One of the most tragic events that occurred across the great plains. November, 1864, 675 cavalry men of spot the camps of Chief Black Kettle, White Antelope, and Left Hand in the valley below them.
The Events Leading to Sand Creek Massacre
Tensions between the US Government and Indians have come to a boil. Incorporation of Colorado as a state, discovery of gold and other valuable minerals, and the desire to shrink the land and move the Indians to a new reservation. Many of the Indians do not agree with this new treaty (it was clearly a bad deal for them), and they have continued to defy calls to sign and move. Skirmishes between settlers and Indians continue and bloodshed is experienced on both sides.
In October, hundreds of Cheyenne and Arapahoe assembled at Sand Creek (on the northern edge of the Arkansas Reservation). The village of sand creek had 33 chiefs and headmen of the Cheyenne and Arapahoe present.
Earlier in November, officials from the US military meet with Cheyenne and Arapahoe chiefs to negotiate. They request the Arapahoe to move further south in the Arkansas reservation. In late November troop movements from nearby start to converge on Fort Lyon.
Sand Creek Massacre
On the evening of November 28th, they depart Fort Lyon and ride towards Sand Creek. 675 cavalry men and 4 12-pounder mountain howitzers.
Dawn, November 29th. Colonel Chivington orders the attack. The scene is chaos, horrific, bloody. Over 230 Cheyenne and Arapahoe (including 150 women, children, and elderly) were massacred by the attacking regiments. Many of the bodies mutilated.
The Aftermath of the Massacre
Two letters, penned by Captain Silas Soule, and Lieutenant Joseph Cramer describe in detail the scenes and terror of the massacres. The letters circulate wide and in many ways lead to an investigation of the incident. Captain Silas was later murdered in Denver, in part for the words he penned here.
In retaliation for the attacks Cheyenne, Arapahoe and Lakota attack many towns and settlements in Colorado. Congress beings to investigate the incident that lead to these events. Major Edward Wynkoop performs the investigation, interviewing many soldiers present for the attack. Ends up describing Chivington as an “inhumane monster”.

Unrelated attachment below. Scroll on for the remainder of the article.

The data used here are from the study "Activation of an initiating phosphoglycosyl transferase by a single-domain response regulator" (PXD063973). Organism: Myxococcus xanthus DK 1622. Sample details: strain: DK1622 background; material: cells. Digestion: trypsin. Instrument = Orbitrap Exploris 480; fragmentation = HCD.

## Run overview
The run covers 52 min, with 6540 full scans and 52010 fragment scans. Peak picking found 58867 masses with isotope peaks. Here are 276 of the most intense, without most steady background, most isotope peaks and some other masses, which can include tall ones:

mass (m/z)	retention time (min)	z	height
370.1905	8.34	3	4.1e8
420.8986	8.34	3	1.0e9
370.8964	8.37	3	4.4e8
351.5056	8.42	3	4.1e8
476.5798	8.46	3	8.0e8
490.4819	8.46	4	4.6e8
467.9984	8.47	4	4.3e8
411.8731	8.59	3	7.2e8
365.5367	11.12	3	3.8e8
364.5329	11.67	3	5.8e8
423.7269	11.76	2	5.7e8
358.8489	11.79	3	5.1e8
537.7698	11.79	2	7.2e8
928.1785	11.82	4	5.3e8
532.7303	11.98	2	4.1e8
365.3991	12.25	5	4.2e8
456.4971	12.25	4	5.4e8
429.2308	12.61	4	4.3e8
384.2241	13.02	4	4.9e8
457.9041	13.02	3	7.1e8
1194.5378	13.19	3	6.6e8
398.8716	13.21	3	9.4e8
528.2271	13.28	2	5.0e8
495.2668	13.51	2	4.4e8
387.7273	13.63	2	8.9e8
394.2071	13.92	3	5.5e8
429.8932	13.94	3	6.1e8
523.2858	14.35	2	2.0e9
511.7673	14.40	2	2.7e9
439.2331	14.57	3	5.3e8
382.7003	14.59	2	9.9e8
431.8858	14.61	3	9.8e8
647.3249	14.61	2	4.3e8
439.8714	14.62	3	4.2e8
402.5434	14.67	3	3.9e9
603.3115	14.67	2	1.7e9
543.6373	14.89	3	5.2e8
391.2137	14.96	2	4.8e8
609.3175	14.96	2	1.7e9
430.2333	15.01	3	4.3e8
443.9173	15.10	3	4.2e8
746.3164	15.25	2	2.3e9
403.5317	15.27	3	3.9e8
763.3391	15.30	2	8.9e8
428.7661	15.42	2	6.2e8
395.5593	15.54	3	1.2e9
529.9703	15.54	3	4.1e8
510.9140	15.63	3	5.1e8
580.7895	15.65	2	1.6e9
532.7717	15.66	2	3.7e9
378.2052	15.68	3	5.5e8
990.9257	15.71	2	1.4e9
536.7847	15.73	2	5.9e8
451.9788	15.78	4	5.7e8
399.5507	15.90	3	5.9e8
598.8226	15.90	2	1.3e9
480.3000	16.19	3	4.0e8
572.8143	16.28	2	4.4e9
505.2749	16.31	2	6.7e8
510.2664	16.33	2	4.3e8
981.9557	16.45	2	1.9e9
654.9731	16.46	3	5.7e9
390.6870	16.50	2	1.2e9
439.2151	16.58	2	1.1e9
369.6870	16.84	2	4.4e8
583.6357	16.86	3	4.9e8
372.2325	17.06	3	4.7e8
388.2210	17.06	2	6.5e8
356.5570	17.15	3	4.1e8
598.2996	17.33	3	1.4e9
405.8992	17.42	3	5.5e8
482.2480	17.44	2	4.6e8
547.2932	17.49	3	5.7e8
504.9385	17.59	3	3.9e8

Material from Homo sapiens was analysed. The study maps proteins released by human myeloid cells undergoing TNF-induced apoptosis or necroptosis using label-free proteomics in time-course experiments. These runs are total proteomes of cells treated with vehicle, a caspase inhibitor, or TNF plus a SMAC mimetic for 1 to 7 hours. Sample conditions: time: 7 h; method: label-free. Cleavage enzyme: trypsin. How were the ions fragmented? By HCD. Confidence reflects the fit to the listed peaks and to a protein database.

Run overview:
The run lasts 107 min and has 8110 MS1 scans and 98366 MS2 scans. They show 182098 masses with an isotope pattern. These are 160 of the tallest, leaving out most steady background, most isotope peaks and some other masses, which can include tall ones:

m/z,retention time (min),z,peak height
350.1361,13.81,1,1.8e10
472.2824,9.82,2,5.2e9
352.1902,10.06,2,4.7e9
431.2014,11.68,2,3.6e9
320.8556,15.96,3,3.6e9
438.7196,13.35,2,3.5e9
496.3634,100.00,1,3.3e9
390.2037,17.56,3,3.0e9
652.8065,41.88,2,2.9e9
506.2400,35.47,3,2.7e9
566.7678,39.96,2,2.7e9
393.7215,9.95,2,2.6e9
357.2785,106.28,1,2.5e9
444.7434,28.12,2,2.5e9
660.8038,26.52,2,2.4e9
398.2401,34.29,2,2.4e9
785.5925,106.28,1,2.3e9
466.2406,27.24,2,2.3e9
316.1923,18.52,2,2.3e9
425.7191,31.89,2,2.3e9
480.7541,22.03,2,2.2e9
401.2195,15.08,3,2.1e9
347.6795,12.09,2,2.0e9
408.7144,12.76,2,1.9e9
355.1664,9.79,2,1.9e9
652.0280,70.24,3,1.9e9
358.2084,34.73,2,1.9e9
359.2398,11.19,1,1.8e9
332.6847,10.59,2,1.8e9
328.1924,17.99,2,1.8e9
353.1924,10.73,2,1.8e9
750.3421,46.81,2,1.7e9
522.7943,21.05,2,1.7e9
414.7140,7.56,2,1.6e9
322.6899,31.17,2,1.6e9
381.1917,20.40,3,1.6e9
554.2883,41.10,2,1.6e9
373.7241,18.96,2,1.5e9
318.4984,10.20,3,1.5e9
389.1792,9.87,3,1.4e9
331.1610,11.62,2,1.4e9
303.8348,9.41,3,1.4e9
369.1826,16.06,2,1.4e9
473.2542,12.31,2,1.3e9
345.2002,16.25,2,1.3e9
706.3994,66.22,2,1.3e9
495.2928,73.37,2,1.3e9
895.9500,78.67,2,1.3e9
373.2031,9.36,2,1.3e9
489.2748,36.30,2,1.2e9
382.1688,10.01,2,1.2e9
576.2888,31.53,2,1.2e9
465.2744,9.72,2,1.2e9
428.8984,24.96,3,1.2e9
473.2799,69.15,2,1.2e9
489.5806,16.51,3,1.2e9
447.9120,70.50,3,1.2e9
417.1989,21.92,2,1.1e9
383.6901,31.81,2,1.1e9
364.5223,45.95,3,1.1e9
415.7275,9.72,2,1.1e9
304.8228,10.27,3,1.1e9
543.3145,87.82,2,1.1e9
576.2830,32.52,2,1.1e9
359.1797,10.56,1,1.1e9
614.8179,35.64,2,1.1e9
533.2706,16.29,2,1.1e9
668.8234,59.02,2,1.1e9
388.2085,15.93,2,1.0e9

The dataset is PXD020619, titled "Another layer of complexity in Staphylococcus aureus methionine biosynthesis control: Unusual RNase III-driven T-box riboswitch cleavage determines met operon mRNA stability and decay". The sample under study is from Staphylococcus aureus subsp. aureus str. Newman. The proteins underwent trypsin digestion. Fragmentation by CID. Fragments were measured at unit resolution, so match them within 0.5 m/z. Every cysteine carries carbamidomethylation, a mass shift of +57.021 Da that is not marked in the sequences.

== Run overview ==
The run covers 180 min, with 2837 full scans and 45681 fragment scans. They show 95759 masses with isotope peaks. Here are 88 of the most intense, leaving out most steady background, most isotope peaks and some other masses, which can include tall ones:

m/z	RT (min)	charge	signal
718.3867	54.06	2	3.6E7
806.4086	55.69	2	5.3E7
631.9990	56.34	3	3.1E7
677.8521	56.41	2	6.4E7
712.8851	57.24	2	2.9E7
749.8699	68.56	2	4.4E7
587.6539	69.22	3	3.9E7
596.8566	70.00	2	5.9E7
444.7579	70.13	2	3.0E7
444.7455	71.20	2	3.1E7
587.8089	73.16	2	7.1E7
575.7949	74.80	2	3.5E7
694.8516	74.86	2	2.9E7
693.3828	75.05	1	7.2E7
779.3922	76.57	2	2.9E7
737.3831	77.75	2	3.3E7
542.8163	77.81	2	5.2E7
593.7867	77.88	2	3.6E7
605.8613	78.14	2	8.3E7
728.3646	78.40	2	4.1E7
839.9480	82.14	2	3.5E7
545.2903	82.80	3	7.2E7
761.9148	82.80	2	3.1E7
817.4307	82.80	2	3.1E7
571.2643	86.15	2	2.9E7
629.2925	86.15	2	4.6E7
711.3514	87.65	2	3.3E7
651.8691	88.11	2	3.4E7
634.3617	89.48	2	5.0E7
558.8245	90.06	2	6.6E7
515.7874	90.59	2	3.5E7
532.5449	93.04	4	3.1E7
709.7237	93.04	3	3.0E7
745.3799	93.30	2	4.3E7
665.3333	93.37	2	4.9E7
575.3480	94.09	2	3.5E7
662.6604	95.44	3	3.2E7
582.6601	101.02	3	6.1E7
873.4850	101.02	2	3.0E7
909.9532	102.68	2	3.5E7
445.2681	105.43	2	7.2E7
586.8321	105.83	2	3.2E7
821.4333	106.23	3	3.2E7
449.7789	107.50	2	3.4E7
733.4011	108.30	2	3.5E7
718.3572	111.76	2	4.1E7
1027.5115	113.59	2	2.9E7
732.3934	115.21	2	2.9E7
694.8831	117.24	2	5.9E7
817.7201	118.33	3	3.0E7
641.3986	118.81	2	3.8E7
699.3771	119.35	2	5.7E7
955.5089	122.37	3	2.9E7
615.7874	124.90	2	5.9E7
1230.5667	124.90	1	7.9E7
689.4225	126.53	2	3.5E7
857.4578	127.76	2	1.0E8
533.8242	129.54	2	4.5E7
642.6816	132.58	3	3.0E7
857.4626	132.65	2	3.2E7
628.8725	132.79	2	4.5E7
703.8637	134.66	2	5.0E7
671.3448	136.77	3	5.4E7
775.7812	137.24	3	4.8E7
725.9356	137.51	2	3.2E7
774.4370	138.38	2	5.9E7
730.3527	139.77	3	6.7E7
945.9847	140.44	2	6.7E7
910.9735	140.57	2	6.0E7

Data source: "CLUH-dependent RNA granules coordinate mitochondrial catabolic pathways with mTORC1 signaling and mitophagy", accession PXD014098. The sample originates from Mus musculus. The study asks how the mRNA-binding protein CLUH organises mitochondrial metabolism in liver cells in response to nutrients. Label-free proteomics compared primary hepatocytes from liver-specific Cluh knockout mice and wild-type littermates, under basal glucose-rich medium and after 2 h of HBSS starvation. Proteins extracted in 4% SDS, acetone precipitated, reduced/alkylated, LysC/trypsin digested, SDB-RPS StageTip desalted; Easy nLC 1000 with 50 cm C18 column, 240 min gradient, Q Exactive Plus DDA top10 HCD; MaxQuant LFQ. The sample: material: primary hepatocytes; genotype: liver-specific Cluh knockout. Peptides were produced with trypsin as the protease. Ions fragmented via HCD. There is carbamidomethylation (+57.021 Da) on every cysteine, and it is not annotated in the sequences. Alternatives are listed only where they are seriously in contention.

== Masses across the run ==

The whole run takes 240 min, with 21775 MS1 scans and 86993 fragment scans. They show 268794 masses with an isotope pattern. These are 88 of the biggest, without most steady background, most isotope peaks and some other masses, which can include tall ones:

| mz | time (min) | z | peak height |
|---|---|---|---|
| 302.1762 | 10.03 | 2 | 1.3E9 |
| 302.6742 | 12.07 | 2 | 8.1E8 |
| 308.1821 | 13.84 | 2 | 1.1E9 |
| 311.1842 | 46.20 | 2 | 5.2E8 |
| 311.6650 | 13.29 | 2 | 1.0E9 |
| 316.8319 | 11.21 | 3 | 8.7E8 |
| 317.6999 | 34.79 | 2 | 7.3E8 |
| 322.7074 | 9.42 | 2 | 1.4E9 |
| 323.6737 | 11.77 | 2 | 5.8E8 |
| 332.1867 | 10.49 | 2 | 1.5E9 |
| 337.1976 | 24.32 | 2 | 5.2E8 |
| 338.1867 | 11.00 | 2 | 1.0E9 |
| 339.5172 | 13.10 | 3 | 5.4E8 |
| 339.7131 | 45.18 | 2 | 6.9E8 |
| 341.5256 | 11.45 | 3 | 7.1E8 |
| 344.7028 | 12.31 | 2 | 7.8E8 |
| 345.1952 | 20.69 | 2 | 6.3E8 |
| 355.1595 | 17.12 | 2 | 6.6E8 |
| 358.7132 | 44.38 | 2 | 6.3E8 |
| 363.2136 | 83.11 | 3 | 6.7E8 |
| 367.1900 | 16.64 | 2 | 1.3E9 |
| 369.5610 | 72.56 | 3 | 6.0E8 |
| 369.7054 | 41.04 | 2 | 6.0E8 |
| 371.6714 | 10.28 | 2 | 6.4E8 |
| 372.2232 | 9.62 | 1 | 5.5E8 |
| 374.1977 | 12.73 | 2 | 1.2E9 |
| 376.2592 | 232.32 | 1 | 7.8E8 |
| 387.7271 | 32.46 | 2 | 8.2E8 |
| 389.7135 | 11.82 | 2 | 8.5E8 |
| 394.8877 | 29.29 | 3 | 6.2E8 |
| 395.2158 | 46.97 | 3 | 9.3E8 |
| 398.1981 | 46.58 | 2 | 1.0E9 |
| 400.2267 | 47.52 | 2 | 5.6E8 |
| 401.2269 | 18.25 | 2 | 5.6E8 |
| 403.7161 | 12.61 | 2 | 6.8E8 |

Evans is removed as governor for his role in the massacre. The treaty of Little Arkansas proclaims Sand Creek a Massacre. Reparations are promised (although never paid). Chivington is condemned for leading the massacre, although for many (especially in Denver) considered a hero.
Visiting the Site
The interpretive center is the first place to visit at the site. Rangers there are really knowledgeable about the history and area. They do a good job providing an overview of the events, the tragedy, and the area today.
Around the center, visitors can walk and look at the area and read various postings on the war and aftermath. Be sure to check out the boards with the two letters, written about the massacre from Captain Silas and Lieutenant Cramer.
From here there is a trail that leads up to the overlook and monument. There are two ways to get to this site. For those who want to walk, it is a nice walk, although in hot weather it can be a bit tougher. Additionally, there is a road that leads up to the monument as well.
The actual site of the massacre is located behind the trees in the distance by Big Sandy Creek. However, the location of actual site is not shared, and you cannot go look or visit it. The site is only for descendants of the tribes who were here. It is sacred land.
At the Site: Located near the entrance to Sand River Massacre NHS. There’s also a bookstore and shop in the visitor center as well.
Sand River Interpretive Center: 910 Wansted St, Eads, CO 81036
Located in Downtown Eads, the Visitor and Education Center provides educational and historical material about the massacre site. The 2nd floor contains exhibits about the people connected to Sand Creek Massacre.
Thursday – Monday (9:00 am – 4:00 pm);
Closed Thanksgiving, Christmas, and New Years Day
National Park Passport Stamp
Located in the Visitor Center.
Places to Stay
Options for Hotels near the site are very limited. The place is quite rural and hotels in those areas are few and far between. The closest hotel is in Eads, Colorado
The Site is a good location to visit on your way to or from other Locations. You can find more options in Colorado Springs (143 miles | 2 hrs. 33 minutes) or from Denver (183 miles | 3 hrs). There are certainly a lot more options in those places. I stayed in hotels in Denver and went this direction on my way on a road trip through Kansas. It’s probably best as a stop on your way to other locations.
The site is a bit tricky to get to. The site is located about 23 miles east of Eads Colorado, close to the town of Chivington (I can’t believe they named the town after this guy…but not surprised).
Take highway 96E about 11 miles through the town of Chivington. Turn left onto Chief White Antelope Way (CR 54). You’ll be on this for about 7 miles. From here turn right (East) onto County Road W for about 1.3 miles.
You’ll see an entrance to the park here.
Other Nearby Sites and Information: